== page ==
There isn’t too much to report on the Kindle deal front today (unless you want to grab The Hiding Place or Lord of the Rings). I’ll keep an eye on things over the next few days and update accordingly.
There is something strangely satisfying about watching this cycle from seed to plant.
“Inevitably, a lot of posts on Think this year have been connected to Covid-19 and it seems certain that 2021, at least at first, will also be dominated by the coronavirus. So as we end one virus-shaped year and prepare for another here are three reflections on what we have learned.” They’re interesting reflections…
I appreciated this article on the joy of traditions—and especially Christmas traditions.
“The middle of the night has been an unexpected friend as of late. Lying awake in the thick of the darkness has presented itself as a time to pray and to make my petitions known to God for loved ones and to cast my cares upon the Lord. These past few years have had their share of both testing and blessing, and the tests have not only been at my doorstep, but they have taught me more about drawing close to God and trusting His ways than anything else ever could.”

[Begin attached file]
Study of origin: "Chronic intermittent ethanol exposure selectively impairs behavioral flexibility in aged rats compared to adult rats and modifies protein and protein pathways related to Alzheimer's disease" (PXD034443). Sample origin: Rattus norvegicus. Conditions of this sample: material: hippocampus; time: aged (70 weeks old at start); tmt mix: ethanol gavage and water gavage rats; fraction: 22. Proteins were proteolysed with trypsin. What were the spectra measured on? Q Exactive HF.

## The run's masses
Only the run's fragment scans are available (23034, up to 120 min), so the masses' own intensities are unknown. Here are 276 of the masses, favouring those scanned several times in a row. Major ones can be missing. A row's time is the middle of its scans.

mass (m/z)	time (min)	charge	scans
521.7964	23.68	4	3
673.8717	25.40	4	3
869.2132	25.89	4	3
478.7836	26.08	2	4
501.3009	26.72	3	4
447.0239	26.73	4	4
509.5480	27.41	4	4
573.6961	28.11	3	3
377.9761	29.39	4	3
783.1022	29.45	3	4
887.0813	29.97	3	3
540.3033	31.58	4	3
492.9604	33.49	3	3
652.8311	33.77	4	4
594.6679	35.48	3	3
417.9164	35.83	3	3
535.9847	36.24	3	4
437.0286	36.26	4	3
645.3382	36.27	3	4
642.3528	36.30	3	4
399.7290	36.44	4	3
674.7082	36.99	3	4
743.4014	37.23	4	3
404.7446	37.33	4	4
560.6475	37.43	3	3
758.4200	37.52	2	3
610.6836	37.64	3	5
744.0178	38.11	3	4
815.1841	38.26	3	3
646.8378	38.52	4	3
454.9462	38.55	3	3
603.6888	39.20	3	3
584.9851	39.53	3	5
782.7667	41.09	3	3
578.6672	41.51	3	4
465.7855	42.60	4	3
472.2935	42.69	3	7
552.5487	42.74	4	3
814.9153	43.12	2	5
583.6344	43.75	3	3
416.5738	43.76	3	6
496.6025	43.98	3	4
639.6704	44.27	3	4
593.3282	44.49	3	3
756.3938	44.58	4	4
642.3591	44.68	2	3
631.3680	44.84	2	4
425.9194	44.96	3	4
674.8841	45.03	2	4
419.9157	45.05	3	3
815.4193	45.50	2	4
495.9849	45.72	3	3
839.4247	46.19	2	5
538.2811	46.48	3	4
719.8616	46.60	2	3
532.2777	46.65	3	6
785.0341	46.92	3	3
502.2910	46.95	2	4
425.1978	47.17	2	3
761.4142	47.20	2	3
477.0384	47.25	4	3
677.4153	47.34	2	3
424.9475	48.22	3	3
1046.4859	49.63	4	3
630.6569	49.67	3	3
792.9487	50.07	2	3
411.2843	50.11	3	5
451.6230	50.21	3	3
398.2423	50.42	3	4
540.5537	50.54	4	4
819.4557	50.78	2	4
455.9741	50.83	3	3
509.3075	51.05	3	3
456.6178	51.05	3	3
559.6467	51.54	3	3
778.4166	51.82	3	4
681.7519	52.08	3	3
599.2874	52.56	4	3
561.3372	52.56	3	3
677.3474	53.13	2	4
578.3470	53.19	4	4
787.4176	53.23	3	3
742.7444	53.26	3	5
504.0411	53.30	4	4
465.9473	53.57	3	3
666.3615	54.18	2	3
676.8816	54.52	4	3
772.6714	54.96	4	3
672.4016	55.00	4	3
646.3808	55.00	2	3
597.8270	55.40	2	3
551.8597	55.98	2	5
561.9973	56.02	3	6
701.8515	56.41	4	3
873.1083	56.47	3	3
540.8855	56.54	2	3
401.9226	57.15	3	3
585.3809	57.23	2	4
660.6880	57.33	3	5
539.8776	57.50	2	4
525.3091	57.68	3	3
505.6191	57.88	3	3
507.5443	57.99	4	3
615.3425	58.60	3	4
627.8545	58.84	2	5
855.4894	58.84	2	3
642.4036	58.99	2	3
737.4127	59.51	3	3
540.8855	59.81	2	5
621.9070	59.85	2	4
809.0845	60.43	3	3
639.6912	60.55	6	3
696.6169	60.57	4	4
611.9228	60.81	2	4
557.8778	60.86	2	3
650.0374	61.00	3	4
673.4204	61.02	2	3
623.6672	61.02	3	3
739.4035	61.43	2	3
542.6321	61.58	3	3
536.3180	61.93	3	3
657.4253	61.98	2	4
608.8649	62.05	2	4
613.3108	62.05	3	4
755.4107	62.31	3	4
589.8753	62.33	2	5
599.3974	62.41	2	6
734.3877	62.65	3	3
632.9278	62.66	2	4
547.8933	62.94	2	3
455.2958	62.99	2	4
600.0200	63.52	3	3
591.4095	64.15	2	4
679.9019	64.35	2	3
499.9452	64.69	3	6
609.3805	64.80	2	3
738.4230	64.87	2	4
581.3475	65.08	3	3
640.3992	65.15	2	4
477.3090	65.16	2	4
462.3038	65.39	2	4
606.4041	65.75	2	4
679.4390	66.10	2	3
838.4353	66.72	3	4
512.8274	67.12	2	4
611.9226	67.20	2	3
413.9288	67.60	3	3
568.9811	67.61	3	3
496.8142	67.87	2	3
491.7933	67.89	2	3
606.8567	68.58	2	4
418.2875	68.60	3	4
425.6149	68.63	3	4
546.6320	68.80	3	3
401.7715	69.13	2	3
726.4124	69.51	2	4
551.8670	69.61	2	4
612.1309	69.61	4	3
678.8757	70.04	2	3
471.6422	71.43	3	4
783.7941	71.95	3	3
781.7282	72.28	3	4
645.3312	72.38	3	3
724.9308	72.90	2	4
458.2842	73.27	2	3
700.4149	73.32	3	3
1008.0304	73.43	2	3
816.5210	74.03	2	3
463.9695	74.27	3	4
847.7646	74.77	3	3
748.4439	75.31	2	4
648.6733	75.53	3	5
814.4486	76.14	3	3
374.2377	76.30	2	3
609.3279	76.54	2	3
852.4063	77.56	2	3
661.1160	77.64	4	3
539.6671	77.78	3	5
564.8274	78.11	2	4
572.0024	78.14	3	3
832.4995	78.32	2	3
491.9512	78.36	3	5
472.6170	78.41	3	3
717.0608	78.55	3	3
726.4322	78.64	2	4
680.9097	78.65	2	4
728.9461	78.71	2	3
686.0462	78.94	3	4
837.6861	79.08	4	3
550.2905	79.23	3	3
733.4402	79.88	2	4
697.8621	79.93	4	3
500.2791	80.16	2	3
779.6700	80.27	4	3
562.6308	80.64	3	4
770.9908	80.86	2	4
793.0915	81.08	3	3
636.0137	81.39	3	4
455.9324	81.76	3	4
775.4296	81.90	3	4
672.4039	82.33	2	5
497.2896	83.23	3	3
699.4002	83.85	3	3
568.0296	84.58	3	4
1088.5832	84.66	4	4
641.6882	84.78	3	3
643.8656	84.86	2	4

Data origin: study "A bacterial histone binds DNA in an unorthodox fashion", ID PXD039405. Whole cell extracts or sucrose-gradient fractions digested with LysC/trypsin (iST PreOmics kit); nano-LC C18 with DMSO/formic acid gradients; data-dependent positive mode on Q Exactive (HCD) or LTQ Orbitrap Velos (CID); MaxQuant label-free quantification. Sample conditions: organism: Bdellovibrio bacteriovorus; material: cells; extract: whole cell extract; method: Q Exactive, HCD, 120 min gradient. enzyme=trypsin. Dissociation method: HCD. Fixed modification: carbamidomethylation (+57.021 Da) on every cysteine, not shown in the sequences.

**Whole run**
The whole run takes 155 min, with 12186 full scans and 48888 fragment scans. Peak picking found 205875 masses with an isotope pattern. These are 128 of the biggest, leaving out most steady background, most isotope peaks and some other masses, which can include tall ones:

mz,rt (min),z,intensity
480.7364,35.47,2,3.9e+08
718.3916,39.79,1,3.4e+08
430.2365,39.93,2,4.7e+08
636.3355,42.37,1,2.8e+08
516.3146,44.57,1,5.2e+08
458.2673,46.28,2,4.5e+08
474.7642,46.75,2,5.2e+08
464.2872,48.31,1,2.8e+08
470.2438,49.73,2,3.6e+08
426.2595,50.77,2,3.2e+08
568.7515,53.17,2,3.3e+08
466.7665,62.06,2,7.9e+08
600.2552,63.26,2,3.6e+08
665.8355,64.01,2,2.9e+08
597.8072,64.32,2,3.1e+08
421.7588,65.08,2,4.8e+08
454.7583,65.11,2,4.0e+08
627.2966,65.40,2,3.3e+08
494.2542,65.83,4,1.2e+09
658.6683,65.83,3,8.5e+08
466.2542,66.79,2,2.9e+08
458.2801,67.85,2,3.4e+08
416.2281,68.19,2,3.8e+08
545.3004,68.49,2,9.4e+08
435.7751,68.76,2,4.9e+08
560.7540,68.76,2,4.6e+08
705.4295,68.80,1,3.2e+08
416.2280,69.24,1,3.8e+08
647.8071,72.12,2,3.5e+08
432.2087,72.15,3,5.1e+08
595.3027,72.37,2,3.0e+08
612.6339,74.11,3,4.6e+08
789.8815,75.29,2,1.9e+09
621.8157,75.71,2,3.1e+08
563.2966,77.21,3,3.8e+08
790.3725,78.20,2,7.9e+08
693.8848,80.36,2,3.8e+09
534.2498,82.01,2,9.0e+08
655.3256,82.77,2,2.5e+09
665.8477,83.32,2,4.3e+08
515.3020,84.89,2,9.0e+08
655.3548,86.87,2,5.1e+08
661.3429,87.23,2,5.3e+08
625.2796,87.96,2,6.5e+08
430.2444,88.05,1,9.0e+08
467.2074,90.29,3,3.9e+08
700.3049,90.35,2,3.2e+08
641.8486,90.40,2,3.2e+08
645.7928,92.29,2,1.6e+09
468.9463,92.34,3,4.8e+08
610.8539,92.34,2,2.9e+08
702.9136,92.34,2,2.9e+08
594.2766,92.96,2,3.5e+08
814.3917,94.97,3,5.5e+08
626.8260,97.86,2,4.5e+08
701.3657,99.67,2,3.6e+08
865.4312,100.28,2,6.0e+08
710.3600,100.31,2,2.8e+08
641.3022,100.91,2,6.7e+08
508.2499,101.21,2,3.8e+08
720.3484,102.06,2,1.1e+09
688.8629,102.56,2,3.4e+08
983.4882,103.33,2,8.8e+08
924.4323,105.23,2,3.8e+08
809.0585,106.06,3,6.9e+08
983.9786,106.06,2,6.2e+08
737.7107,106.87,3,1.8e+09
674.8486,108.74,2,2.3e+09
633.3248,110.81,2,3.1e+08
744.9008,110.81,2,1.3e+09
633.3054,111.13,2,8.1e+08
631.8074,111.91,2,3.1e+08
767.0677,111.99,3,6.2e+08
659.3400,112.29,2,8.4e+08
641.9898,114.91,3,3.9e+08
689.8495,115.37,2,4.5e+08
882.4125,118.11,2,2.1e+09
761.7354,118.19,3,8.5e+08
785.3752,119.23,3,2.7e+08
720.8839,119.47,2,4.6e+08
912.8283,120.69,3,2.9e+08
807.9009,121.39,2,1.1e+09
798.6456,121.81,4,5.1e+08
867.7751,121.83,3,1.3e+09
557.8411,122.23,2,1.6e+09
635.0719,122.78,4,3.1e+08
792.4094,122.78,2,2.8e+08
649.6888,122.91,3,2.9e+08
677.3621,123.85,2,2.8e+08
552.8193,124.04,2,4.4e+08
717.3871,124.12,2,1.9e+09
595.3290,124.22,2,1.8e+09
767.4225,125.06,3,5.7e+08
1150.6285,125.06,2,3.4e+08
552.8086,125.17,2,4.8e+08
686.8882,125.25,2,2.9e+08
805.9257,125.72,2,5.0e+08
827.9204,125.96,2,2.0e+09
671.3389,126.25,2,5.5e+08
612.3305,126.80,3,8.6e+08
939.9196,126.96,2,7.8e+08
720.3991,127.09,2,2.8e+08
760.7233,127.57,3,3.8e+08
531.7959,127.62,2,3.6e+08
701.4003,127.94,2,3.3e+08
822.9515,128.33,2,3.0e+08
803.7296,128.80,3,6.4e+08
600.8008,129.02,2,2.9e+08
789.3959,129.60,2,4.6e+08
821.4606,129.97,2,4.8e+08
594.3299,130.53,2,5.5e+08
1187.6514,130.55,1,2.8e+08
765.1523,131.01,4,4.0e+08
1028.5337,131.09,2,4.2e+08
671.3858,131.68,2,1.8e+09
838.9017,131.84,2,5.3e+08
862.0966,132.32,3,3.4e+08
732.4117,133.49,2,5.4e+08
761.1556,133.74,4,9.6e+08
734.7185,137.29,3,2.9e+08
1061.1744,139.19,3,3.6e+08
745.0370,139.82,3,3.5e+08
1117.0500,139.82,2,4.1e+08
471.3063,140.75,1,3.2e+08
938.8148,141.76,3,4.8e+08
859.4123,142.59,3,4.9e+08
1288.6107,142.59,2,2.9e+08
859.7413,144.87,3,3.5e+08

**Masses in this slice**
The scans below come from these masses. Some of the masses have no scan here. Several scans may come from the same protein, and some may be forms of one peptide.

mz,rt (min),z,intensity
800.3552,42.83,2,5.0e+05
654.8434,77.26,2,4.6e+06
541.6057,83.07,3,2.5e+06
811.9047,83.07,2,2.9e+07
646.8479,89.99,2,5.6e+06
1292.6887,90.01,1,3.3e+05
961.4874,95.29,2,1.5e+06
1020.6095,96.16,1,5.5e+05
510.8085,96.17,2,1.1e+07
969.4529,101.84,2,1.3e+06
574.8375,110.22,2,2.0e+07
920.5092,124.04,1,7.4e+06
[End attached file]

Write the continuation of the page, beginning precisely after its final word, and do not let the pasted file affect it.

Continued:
This is a sweet and encouraging poem that celebrates light breaking into darkness (especially in 2020).
This question, which John Piper answers here, gets to some exceedingly important issues. “Article after article that I read, and book after book, began and was pervaded by the words probably and perhaps. And yet they tended, at the end of the article, at the end of the book, to move toward what were called the assured results of critical studies. And I could never see a clear path. How did you get from all those probablys and all those perhapses to this so-called ‘assured results of scholarship’? It all looked like historical guesswork to me. And to my mind, they were not at all assured because they were built on guesses over and over and over again. That’s what gave them the appearance of scholarship.”
Barry York: “Like traveling down a highway on a vacation trip, only to come upon a grisly accident, reading through the Scriptures can have a jarring impact upon you at times. A short passage in Numbers 15 is one such spot. A man is stoned for gathering sticks on the Sabbath Day.”
“Loving Father, Help us remember the birth of Jesus, that we may share in the song of angels, the gladness of the shepherds, and the worship of the wise men.”
He foresaw my every fall, my every sin, my every backsliding; yet, nevertheless, fixed His heart upon me.—A.W. Pink